World’s top photojournalism prize says no to AI-improved pictures

Artificial intelligence-enhanced editing features are increasingly common and accessible, even on smartphones. But the foundation that runs the World Press Photo excludes the use of AI from the award.

The World Press Photo Foundation updated the entry rules to exclude AI-generated images. The decision quickly reverses an earlier decision to accept generative images as contest entries in its Open Format creative category. The quick change came after harsh backlash from photojournalists who argued that allowing AI-created images at all in a photojournalism contest contradicts the industry’s core values in documenting real-world events and would set a dangerous precedent.

“Thanks to the honest and thoughtful feedback over the past few days, we have decided to change the rules for the Open Format category in our contest to exclude AI-generated images,” said the World Press Photo Foundation in a statement. “Both generative fill and fully generated images will be prohibited in the Open Format category (as was already the case in the other categories: Singles, Stories, and Long-Term Projects).”

The new rules specify that artists can’t enter AI-generated images in any contest categories, including the prestigious World Press Photo of the Year. AI editing tools, like those that provide automatic adjustments, are accepted for post-processing contest images created with lens-based cameras. Tools that introduce new information, like the generative fill in Adobe Photoshop or some Topaz AI software for enhancing resolution through generative AI, are banned.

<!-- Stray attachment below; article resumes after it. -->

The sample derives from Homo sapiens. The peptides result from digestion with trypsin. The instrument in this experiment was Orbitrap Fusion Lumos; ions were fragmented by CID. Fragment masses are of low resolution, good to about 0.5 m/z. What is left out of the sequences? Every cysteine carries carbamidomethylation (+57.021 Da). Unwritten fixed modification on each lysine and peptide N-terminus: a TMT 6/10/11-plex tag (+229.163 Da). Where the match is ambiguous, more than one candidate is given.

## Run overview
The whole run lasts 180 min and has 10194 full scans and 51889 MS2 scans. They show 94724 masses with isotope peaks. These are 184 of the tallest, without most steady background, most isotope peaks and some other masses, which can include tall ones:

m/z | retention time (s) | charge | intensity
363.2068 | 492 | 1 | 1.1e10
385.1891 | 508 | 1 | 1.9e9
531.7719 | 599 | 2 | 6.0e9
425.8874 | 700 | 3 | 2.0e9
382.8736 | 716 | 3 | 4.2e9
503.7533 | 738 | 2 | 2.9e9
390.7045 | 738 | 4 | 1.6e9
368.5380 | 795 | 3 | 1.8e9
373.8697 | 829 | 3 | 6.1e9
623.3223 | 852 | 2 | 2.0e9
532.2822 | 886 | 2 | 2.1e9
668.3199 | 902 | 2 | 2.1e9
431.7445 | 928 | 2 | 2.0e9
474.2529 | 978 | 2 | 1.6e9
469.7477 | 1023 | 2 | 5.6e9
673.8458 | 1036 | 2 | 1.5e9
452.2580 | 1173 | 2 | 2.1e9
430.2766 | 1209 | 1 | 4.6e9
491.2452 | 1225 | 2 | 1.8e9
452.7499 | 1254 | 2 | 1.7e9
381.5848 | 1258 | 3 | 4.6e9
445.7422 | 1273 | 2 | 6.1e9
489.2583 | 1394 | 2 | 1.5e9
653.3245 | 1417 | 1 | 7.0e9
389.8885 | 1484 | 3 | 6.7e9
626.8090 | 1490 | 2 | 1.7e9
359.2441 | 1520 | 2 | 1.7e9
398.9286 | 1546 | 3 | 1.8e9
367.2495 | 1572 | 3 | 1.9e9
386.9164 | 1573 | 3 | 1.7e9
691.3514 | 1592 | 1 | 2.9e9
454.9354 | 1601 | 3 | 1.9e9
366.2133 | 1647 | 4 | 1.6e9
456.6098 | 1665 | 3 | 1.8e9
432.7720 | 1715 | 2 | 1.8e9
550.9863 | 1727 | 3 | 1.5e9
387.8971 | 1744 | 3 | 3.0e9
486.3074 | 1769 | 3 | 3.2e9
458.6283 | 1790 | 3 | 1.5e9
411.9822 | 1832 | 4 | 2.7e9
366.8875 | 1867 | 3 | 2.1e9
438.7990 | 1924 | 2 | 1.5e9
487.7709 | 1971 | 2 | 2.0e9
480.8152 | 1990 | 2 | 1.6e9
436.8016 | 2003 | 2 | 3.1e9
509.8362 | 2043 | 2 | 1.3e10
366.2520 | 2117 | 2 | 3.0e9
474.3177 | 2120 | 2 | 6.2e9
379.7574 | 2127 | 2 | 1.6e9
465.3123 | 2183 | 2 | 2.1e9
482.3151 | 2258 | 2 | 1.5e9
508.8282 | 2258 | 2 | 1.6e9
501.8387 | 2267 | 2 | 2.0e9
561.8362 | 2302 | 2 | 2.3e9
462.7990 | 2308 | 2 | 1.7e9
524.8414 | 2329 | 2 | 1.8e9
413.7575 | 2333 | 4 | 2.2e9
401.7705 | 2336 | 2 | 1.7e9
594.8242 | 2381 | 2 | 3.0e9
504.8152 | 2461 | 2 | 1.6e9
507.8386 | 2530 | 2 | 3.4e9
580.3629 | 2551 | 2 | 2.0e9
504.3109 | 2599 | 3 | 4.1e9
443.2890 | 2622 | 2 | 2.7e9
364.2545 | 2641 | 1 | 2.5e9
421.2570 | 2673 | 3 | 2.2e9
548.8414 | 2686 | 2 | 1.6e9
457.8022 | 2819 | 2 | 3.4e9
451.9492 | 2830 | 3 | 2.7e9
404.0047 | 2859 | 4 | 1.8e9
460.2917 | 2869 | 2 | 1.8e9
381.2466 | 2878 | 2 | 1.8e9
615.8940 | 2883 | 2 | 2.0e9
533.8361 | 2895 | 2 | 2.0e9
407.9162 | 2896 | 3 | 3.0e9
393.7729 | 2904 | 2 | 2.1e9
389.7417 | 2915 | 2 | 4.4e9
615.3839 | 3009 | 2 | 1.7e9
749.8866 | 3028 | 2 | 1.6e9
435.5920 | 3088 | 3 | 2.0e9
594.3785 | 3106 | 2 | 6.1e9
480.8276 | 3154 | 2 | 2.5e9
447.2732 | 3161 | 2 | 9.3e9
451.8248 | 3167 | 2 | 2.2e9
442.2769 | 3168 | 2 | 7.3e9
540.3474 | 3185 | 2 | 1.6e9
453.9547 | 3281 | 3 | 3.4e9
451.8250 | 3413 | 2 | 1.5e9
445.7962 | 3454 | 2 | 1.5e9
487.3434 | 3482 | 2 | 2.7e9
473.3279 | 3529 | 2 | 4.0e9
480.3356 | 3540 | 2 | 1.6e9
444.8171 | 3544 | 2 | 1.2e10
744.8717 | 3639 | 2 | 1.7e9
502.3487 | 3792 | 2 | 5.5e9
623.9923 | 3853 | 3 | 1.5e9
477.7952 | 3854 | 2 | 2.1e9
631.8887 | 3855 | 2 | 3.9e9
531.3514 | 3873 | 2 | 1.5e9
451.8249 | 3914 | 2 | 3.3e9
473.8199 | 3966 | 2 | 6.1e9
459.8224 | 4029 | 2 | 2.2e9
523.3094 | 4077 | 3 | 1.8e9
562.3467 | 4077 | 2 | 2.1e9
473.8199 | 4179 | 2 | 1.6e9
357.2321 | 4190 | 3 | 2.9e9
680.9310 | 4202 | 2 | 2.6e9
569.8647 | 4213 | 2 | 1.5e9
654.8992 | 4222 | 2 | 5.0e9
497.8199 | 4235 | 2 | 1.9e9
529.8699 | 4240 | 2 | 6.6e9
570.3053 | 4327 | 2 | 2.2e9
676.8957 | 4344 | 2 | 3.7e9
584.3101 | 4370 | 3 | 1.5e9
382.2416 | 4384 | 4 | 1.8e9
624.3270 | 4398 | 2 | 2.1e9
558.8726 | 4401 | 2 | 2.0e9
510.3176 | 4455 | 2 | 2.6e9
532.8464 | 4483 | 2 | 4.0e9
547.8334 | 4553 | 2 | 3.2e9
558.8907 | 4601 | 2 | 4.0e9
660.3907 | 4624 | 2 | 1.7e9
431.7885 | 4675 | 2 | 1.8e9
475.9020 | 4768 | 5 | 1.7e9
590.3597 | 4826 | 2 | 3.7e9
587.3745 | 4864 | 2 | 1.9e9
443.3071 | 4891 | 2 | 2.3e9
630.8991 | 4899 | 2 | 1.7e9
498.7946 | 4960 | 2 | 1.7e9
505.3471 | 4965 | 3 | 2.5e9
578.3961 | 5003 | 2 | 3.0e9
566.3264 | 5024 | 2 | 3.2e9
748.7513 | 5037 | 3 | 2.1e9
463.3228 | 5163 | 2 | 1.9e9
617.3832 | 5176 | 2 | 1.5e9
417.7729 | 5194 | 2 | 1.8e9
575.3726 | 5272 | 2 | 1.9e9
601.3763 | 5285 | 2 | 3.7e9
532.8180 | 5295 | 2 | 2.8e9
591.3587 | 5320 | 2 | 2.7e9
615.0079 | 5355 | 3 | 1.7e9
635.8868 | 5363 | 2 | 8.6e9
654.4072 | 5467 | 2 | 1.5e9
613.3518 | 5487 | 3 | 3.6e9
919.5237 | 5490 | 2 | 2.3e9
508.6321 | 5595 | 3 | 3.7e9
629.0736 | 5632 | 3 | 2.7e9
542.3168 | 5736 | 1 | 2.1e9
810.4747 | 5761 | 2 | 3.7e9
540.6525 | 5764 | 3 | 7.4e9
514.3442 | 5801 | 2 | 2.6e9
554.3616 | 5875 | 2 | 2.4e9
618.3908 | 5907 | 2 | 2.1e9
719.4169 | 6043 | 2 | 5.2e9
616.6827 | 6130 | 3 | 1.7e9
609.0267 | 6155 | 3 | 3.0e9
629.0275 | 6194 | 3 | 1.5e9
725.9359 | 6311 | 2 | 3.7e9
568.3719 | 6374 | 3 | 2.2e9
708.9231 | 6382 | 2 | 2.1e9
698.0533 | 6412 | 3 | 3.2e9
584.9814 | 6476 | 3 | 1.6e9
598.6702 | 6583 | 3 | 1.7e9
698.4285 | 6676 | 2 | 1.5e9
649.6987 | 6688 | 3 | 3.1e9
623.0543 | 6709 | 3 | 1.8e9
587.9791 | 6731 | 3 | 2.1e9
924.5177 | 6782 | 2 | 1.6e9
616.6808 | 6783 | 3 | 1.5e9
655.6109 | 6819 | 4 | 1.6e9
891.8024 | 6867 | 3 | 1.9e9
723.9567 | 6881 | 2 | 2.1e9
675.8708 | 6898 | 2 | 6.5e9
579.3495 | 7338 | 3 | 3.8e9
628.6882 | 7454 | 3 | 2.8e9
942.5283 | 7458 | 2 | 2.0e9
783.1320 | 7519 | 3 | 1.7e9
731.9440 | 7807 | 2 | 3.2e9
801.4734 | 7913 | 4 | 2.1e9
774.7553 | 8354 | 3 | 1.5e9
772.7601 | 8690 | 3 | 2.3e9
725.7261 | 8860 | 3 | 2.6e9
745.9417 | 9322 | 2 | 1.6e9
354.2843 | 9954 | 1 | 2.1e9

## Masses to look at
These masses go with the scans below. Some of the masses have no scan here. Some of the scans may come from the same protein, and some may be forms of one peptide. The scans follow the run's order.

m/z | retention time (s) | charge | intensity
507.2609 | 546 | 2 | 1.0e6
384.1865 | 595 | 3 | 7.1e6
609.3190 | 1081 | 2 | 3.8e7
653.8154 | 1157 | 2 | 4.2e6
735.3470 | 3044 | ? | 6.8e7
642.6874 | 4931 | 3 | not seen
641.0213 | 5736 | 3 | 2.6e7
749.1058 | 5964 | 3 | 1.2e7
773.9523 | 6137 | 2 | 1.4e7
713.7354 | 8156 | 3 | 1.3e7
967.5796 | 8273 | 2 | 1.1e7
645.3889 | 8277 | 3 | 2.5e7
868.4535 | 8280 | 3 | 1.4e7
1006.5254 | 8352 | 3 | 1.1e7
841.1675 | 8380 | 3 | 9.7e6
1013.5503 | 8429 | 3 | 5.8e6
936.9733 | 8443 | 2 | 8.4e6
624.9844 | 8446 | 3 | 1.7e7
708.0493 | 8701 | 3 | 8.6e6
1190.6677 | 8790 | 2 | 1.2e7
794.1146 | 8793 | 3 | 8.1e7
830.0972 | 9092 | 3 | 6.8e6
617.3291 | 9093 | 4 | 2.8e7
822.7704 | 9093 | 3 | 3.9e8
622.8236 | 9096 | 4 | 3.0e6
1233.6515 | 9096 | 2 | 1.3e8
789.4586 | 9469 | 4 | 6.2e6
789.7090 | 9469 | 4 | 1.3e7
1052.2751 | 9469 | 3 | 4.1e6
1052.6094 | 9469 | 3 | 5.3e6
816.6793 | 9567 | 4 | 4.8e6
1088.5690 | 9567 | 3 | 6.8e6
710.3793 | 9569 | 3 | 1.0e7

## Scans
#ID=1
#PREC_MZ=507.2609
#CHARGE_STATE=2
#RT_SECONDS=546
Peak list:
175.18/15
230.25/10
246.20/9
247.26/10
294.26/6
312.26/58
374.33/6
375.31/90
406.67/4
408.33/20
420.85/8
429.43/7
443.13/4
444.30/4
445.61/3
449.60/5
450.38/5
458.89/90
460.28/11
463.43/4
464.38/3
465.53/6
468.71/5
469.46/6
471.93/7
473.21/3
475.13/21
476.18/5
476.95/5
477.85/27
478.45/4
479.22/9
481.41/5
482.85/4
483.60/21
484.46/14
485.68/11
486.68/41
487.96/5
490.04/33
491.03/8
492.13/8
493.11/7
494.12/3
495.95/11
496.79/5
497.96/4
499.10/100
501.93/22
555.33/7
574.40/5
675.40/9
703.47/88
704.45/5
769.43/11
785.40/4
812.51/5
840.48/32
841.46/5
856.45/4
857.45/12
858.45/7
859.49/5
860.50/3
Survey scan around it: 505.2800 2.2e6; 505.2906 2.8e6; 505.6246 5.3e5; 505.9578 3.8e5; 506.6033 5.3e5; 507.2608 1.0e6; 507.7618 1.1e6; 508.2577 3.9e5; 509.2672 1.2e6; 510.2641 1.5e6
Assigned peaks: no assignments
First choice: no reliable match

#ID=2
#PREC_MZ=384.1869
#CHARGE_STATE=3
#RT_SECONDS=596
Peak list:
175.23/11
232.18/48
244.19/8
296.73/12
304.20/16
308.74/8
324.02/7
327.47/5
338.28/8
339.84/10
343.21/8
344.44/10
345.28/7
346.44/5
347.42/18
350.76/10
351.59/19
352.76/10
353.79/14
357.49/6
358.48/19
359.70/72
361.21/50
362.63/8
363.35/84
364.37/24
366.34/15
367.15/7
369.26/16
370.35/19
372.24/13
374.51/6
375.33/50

With this decision, the World Press Photo Foundation is trying to establish clear ethical standards for photography in the AI era, ensuring photojournalism keeps providing an accurate representation of (what we collectively perceive as) reality, with a clear and stark distinction from AI-generated “art.”  

The new guidelines are especially crucial as AI tools and enhancements increasingly find their way into camera software, particularly smartphones, such as the recent Pixel 8 and Pixel 8 Pro by Google.

The new Google devices have received backlash due to AI-based features that make it extremely easy to distort or modify a picture by changing the subject’s expression (e.g., adding a smile to a sad face) or quickly deleting people or objects from a scene. According to the most common photojournalistic standards, this kind of alteration wouldn’t be acceptable even if performed manually through traditional photo editing programs.

The World Press Photo has a long-standing specific rule about this, stating that “the content of a photograph must not be altered by adding, rearranging, reversing, distorting or removing people and/or objects from within the frame. There are two exceptions: (i) Cropping that removes extraneous details is permitted; (ii) Removing sensor dust or scratches on scans of negatives is permitted.” 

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